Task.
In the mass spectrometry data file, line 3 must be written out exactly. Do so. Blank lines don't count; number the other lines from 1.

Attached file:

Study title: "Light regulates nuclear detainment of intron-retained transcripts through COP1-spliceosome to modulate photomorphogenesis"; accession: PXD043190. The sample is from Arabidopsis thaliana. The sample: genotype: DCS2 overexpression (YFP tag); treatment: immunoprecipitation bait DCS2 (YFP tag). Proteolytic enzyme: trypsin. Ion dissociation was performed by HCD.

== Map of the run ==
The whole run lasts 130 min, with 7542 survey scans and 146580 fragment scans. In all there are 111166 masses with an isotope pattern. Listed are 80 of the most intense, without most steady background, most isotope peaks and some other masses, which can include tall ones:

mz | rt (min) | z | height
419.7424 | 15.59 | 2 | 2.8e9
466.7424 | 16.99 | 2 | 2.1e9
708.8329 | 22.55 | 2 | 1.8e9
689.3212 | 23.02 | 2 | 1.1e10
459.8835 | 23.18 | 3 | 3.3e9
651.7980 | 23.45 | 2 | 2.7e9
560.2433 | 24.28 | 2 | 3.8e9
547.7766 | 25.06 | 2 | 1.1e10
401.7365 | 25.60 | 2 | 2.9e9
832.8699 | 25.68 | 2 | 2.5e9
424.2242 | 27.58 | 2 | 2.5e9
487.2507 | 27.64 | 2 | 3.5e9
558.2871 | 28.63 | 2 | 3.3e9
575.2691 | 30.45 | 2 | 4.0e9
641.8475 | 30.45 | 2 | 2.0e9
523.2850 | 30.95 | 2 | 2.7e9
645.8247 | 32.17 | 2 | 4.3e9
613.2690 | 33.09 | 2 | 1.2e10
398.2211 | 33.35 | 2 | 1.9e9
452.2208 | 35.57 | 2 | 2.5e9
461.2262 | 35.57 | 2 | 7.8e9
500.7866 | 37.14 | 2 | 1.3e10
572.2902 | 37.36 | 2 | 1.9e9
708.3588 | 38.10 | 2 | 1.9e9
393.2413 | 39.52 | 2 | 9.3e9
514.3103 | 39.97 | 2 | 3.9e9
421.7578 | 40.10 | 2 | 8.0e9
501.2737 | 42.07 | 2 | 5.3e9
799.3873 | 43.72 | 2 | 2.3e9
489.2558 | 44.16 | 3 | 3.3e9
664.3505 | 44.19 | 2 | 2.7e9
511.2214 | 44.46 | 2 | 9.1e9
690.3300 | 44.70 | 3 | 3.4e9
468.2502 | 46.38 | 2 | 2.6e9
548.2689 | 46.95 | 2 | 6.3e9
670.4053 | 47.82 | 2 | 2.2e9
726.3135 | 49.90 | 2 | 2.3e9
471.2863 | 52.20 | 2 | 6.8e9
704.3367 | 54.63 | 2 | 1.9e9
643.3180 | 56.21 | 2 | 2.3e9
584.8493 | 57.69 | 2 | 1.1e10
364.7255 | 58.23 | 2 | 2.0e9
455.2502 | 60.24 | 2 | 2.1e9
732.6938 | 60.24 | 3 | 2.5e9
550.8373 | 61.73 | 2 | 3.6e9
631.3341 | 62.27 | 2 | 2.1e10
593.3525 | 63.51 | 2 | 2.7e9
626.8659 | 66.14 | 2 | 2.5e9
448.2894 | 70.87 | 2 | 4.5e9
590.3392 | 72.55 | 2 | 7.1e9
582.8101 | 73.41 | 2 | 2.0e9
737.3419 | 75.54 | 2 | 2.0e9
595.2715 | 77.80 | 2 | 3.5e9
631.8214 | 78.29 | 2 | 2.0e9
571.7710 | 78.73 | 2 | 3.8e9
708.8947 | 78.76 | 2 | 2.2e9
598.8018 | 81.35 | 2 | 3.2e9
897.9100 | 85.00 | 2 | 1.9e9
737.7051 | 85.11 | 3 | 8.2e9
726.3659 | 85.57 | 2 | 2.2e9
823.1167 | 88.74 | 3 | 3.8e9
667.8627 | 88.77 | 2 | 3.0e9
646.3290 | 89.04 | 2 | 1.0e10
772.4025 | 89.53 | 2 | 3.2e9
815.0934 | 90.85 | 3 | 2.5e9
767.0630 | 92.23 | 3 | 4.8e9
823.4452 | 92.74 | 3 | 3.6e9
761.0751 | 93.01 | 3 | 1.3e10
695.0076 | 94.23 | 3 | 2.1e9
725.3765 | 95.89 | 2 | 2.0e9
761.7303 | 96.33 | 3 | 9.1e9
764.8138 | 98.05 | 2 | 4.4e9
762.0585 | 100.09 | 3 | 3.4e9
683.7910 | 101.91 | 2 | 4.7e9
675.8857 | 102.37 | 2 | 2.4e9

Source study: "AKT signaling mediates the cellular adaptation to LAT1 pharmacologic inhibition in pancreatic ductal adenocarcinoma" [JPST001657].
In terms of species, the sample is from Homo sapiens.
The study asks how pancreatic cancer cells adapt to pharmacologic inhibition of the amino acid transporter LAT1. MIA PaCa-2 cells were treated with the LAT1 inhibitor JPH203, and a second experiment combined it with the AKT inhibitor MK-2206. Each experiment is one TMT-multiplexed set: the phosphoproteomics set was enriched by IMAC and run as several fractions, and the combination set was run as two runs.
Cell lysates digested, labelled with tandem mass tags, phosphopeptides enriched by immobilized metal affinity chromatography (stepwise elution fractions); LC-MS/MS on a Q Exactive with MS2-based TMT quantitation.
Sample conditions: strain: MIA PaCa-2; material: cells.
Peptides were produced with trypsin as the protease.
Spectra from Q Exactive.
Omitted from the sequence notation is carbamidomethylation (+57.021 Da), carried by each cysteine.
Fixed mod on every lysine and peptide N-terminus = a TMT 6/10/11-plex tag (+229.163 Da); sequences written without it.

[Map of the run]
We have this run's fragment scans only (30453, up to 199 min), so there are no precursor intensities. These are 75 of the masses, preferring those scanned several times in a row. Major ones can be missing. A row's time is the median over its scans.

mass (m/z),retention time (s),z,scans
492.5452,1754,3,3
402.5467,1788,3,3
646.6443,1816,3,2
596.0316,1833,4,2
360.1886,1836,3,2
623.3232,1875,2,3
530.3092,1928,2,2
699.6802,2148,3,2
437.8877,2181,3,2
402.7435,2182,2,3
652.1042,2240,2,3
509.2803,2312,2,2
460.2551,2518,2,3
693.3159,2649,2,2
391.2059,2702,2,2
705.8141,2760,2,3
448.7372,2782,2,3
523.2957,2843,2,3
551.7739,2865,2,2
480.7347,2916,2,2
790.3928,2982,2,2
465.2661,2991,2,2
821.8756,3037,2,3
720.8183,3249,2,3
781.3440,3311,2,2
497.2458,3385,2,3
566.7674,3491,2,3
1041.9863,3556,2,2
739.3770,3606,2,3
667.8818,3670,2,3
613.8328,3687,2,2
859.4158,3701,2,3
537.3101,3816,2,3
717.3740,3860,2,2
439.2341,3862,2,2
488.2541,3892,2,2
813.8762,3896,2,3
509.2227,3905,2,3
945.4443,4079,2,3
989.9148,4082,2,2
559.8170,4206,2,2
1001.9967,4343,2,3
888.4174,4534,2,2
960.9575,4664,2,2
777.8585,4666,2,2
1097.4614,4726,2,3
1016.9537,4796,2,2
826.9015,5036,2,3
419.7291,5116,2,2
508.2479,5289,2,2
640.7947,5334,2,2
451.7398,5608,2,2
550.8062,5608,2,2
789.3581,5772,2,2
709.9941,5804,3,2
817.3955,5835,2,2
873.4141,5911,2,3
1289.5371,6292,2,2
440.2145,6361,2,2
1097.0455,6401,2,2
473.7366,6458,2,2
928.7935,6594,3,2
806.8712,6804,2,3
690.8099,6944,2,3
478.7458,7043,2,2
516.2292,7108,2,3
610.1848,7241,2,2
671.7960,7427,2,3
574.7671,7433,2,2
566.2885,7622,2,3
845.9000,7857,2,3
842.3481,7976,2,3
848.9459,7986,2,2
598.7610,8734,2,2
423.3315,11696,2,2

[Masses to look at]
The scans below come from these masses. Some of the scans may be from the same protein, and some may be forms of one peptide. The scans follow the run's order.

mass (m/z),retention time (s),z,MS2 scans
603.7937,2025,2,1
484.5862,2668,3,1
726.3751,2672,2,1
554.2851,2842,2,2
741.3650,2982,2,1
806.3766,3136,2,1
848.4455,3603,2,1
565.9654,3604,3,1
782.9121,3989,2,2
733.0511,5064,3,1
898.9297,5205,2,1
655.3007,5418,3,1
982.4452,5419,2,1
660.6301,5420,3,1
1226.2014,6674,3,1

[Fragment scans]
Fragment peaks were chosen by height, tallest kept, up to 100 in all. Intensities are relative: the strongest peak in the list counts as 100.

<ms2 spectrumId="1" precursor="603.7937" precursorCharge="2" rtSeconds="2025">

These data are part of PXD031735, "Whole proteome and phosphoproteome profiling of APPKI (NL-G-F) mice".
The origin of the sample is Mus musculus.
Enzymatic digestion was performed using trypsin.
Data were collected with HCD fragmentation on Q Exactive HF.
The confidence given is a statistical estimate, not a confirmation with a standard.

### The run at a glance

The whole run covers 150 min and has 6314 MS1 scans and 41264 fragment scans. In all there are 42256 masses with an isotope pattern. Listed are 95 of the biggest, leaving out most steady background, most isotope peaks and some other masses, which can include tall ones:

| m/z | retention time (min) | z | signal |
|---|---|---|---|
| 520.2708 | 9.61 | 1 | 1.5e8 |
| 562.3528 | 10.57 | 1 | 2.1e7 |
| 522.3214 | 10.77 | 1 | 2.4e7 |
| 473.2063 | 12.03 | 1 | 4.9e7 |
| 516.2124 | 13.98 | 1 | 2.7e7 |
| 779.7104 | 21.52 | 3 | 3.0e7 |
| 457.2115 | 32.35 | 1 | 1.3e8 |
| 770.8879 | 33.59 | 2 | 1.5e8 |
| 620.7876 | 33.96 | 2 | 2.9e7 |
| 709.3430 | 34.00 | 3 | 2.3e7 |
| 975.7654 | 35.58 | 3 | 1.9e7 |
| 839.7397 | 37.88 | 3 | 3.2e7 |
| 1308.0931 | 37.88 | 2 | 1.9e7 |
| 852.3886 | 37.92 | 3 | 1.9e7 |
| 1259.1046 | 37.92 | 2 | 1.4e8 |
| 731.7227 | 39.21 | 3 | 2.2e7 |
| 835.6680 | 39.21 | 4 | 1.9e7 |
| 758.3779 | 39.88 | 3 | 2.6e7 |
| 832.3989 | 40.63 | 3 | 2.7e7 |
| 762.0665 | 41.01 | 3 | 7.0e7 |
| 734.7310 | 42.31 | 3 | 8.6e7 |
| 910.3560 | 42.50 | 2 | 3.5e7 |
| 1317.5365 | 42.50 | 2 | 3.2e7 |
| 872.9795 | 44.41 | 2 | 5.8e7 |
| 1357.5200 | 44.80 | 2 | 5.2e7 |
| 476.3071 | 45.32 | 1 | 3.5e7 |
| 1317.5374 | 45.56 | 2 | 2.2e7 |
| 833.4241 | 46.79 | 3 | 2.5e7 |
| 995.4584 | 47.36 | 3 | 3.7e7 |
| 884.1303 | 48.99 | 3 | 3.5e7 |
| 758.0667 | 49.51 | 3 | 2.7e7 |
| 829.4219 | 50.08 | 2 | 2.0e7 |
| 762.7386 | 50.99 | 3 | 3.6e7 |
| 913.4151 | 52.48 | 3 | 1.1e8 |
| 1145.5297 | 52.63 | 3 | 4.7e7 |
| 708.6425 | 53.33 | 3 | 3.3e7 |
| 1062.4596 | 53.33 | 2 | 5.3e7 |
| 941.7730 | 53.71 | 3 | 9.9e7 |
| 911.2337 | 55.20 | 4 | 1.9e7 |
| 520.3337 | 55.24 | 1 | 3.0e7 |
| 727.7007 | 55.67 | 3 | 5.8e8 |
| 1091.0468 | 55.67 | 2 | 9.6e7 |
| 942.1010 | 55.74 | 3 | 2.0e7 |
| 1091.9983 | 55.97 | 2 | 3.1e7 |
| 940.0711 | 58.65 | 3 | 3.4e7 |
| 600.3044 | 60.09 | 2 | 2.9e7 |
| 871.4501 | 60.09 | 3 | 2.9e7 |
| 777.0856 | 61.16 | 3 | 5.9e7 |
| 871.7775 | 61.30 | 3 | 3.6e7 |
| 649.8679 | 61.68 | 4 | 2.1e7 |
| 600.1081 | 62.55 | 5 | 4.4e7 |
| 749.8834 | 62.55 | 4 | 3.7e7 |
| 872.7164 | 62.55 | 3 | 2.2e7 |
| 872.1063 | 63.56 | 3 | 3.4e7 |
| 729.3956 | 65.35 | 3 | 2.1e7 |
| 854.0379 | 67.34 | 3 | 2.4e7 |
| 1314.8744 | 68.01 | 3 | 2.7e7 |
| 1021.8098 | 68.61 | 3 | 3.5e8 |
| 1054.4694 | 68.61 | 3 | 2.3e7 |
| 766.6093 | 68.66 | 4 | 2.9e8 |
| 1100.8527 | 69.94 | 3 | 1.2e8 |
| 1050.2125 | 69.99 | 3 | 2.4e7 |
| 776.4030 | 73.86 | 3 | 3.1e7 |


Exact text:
The whole run lasts 130 min, with 7542 survey scans and 146580 fragment scans. In all there are 111166 masses with an isotope pattern. Listed are 80 of the most intense, without most steady background, most isotope peaks and some other masses, which can include tall ones: